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There are a few similar questions on the site, but I'm looking for something specific and slightly different.

I followed the direction given here: http://www.cimgf.com/2010/01/28/fun-with-uibuttons-and-core-animation-layers/ to subclass UIButton in order to create a generic class that I can specify the gradient colors on, rather than trying to use a static image.

I ran into a problem where the setMasksToBounds on the button's layer would either allow A) the drop shadow to show, but also allow the gradient layer to show beyond the rounded corners OR B) the gradient layer to clip to the rounded corners, but not allow the drop shadow to show

My solution to the problem seemed clunky and (although it works) I wanted to see if anyone knew of a better and/or cleaner way to accomplish the same thing. Here's my code:

CSGradientButton.h

#import <UIKit/UIKit.h>
@interface CSGradientButton : UIButton {
    UIColor *_highColor;
    UIColor *_lowColor;
    CAGradientLayer *gradientLayer;
    CALayer *wrapperLayer;
    CGColorRef _borderColor;
}

@property (nonatomic, retain) UIColor *_highColor;
@property (nonatomic, retain) UIColor *_lowColor;
@property (nonatomic) CGColorRef _borderColor;
@property (nonatomic, retain) CALayer *wrapperLayer;
@property (nonatomic, retain) CAGradientLayer *gradientLayer;

- (void)setHighColor:(UIColor*)color;
- (void)setLowColor:(UIColor*)color;
- (void)setBorderColor:(CGColorRef)color;
- (void)setCornerRadius:(float)radius;

@end

CSGradient.m (the interesting parts, anyway)

#import "CSGradientButton.h" 

@implementation CSGradientButton

...

- (void)awakeFromNib
{
    // Initialize the gradient wrapper layer
    wrapperLayer = [[CALayer alloc] init];
    // Set its bounds to be the same of its parent
    [wrapperLayer setBounds:[self bounds]];
    // Center the layer inside the parent layer
    [wrapperLayer setPosition:
     CGPointMake([self bounds].size.width/2,
                 [self bounds].size.height/2)];

    // Initialize the gradient layer
    gradientLayer = [[CAGradientLayer alloc] init];
    // Set its bounds to be the same of its parent
    [gradientLayer setBounds:[self bounds]];
    // Center the layer inside the parent layer
    [gradientLayer setPosition: CGPointMake([self bounds].size.width/2,
             [self bounds].size.height/2)];

    // Insert the layer at position zero to make sure the 
    // text of the button is not obscured
    [wrapperLayer insertSublayer:gradientLayer atIndex:0];
    [[self layer] insertSublayer:wrapperLayer atIndex:0];

    // Set the layer's corner radius
    [[self layer] setCornerRadius:0.0f];
    [wrapperLayer setCornerRadius:0.0f];
    // Turn on masking
    [wrapperLayer setMasksToBounds:YES];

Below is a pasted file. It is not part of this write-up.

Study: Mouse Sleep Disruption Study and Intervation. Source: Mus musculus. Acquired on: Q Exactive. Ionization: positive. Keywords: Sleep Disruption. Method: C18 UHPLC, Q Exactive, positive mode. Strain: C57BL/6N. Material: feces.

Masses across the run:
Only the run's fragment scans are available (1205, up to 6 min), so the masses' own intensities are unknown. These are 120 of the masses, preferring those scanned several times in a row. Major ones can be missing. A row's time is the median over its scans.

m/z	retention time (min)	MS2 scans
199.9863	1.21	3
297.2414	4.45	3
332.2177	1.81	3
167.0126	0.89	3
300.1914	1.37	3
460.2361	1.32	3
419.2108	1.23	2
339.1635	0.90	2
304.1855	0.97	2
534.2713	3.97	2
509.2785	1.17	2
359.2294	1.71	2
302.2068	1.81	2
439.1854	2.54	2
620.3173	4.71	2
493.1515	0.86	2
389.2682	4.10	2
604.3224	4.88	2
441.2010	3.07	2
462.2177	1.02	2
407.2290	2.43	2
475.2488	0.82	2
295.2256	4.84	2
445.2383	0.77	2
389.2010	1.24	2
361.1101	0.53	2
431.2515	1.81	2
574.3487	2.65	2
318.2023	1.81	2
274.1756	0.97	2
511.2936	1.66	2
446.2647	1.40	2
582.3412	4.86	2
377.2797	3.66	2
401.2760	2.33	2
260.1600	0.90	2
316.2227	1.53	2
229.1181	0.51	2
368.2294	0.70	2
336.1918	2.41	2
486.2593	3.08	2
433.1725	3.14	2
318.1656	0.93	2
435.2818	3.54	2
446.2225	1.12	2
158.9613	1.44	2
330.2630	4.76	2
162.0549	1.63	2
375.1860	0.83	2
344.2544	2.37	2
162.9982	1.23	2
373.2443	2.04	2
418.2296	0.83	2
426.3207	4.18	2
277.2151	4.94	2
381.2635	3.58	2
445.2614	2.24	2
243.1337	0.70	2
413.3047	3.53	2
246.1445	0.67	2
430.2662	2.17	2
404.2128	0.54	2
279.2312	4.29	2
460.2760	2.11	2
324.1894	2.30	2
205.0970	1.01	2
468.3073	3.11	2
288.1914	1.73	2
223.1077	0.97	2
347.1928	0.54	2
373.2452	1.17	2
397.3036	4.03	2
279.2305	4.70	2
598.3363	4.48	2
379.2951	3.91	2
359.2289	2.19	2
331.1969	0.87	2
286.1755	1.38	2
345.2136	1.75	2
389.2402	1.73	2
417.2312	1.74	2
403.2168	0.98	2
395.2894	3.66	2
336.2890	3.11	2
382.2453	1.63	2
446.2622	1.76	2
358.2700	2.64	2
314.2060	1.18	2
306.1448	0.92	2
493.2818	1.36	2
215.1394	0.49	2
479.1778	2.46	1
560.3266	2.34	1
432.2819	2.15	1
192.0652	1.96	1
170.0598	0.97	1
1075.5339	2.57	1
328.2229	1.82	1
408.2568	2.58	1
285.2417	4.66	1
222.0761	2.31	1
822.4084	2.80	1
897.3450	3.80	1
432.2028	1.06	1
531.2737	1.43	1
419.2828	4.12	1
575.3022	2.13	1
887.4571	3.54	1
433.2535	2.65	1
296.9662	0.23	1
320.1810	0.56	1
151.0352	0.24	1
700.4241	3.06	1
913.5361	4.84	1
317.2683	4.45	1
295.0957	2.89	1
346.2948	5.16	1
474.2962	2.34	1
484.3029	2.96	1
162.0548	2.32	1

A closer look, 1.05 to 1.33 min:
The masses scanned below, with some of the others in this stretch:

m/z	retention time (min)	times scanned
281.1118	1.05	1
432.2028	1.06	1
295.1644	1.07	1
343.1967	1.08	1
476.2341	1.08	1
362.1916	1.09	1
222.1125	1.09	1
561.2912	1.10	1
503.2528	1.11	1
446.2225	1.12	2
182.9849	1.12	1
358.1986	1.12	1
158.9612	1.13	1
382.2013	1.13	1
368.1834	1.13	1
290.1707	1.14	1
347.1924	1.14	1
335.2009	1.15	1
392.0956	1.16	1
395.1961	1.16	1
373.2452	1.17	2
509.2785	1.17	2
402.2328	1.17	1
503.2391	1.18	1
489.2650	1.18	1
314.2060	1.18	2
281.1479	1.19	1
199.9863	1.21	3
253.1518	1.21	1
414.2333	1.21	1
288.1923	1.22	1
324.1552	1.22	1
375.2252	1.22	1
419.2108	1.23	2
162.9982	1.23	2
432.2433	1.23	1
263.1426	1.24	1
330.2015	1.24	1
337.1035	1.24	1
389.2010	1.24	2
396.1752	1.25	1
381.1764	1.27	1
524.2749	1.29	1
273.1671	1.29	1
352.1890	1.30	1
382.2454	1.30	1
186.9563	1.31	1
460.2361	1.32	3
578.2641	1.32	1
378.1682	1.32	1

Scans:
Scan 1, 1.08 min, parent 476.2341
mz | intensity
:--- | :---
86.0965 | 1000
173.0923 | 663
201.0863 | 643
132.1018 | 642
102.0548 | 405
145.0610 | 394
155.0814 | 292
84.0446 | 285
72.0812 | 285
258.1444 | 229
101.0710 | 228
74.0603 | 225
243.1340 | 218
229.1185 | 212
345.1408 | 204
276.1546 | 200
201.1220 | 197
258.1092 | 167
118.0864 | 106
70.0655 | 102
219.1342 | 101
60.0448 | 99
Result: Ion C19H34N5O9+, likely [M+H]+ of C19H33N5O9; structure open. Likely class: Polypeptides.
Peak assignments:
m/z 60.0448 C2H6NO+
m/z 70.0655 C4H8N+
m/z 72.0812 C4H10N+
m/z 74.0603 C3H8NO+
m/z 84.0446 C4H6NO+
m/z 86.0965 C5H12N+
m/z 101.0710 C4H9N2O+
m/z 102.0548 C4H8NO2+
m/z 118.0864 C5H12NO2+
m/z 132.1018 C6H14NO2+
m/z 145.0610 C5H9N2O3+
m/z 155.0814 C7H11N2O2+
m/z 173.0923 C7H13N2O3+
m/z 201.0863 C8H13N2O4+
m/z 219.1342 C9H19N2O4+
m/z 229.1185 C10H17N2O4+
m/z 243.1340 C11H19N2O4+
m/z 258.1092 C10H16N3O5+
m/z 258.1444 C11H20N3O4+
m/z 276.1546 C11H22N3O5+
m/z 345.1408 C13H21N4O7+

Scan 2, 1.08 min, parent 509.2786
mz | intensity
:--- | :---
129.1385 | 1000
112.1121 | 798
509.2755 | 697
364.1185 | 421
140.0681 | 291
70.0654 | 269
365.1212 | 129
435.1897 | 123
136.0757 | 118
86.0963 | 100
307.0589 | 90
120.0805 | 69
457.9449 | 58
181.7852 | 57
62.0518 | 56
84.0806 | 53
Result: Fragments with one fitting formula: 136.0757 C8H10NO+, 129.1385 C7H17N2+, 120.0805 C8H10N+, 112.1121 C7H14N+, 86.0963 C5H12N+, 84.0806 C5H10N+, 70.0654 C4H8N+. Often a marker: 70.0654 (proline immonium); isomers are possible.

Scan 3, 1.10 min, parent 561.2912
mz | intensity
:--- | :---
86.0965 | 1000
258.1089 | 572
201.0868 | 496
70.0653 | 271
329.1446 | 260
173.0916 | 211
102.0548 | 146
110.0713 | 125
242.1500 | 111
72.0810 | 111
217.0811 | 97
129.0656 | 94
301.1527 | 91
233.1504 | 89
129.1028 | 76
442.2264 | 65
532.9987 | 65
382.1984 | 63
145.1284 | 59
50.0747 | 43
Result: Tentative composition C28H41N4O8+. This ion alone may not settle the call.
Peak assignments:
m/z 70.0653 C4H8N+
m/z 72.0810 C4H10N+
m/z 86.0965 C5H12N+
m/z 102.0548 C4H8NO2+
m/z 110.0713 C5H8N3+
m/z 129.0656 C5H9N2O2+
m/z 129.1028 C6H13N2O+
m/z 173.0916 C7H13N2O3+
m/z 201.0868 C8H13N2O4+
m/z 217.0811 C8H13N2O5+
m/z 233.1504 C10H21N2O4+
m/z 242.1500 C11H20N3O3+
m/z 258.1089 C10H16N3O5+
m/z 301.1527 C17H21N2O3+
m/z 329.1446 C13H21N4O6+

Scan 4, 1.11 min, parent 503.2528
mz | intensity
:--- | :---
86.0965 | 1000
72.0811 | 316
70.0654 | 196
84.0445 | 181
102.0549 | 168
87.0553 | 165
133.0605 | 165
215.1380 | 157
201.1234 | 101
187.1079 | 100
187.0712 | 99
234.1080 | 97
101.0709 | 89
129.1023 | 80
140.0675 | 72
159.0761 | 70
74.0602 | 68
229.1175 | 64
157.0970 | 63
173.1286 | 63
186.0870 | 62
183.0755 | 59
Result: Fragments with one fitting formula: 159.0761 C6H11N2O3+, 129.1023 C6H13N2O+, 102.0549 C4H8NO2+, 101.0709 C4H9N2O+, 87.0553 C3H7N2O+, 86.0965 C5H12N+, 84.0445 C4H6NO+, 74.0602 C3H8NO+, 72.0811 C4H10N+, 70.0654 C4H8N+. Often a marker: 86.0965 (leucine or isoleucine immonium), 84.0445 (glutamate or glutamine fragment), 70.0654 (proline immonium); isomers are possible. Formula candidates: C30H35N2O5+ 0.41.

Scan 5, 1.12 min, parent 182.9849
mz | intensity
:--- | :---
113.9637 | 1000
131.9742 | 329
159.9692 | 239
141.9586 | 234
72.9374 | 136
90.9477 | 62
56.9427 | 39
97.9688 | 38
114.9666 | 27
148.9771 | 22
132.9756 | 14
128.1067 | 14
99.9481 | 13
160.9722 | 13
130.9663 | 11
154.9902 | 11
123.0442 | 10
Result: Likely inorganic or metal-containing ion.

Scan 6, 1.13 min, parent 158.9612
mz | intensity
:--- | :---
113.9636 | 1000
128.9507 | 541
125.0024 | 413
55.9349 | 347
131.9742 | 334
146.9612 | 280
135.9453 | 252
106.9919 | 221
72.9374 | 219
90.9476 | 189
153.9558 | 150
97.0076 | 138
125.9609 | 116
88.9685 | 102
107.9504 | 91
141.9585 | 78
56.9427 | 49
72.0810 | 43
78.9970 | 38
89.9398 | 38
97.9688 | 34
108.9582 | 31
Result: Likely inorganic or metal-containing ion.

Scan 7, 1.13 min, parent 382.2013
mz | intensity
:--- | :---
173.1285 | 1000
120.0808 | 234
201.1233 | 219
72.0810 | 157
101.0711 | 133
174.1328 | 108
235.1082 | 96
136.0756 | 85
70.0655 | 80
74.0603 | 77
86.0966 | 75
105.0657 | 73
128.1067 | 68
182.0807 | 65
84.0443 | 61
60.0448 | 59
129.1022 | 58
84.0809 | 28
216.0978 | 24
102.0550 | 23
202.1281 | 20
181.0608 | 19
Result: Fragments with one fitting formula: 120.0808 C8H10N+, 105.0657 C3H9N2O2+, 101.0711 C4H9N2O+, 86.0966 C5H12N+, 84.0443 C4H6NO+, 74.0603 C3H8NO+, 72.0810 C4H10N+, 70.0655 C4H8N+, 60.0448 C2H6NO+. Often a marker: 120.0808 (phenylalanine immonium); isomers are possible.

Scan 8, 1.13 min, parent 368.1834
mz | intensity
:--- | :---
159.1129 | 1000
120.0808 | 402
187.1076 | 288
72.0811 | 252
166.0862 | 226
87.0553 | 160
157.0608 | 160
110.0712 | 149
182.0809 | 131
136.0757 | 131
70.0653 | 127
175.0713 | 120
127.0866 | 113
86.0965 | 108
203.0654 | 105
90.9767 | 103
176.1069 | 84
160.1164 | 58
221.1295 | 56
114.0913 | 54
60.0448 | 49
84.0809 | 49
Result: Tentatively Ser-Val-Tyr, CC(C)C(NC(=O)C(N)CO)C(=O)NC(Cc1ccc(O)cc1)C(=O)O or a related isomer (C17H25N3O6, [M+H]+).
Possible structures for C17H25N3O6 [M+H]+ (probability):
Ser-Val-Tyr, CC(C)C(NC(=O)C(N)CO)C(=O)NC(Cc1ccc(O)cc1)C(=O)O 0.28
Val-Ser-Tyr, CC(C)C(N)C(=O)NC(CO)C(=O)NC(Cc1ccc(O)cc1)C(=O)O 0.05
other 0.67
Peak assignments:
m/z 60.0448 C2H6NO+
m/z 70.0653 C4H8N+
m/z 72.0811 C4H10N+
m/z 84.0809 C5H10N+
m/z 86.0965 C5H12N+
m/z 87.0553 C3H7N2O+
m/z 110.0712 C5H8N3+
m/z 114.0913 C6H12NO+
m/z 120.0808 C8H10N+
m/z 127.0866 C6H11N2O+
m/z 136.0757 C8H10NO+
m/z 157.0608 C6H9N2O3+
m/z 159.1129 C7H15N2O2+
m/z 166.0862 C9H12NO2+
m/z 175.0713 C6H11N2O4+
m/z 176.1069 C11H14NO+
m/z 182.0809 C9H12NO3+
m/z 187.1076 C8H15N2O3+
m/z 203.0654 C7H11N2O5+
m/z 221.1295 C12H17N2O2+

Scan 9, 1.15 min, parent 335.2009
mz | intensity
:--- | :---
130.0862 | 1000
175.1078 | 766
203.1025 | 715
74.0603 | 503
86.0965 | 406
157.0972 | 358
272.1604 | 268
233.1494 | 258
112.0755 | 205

// Display a border around the button 
    // with a 1.0 pixel width
    [[self layer] setBorderWidth:1.0f];

}

- (void)drawRect:(CGRect)rect
{
    if (_highColor && _lowColor)
    {
        // Set the colors for the gradient to the 
        // two colors specified for high and low
        [gradientLayer setColors:
         [NSArray arrayWithObjects:
          (id)[_highColor CGColor], 
          (id)[_lowColor CGColor], nil]];
    }

    [super drawRect:rect];
}

- (void)setCornerRadius:(float)radius
{
    [[self layer] setCornerRadius:radius];
    // and get the wrapper for the gradient layer too
    [wrapperLayer setCornerRadius:radius];
}

- (void)setHighColor:(UIColor*)color
{
    // Set the high color and repaint
    [self set_highColor:color];
    [[self layer] setNeedsDisplay];
}

- (void)setLowColor:(UIColor*)color
{
    // Set the low color and repaint
    [self set_lowColor:color];
    [[self layer] setNeedsDisplay];
}

- (void)setBorderColor:(CGColorRef)color
{
    [[self layer] setBorderColor:color];
    [[self layer] setNeedsDisplay];
}


@end

As you can see, I add a 'wrapper' layer that the gradient layer can safely mask to, while the top level CALayer of the button view can safely set masksToBounds = NO when the dropshadow is added. I add a setCornerRadius: method to allow both the top layer and the 'wrapper' to adjust.

So rather than doing something like [[myCustomButton layer] setCornerRadius:3.0f]; I just say [myCustomButton setCornerRadius:3.0f]; As you can see, it's not maybe as clean as I'm hoping.

Is there a better way?

share|improve this question
    
ironically this question may end up less relevant with iOS 7 :) –  jinglesthula Nov 22 '13 at 0:25

5 Answers 5

up vote 17 down vote accepted

This is the way I found to have a button with rounded corner, gradient, and drop shadow. This example has one particular gradient, but can obviously be replaced with other gradients.

@implementation CustomButton

- (id)initWithFrame:(CGRect)frame
{
    if((self = [super initWithFrame:frame])){
        [self setupView];
    }

    return self;
}

- (void)awakeFromNib {
    [self setupView];
}

# pragma mark - main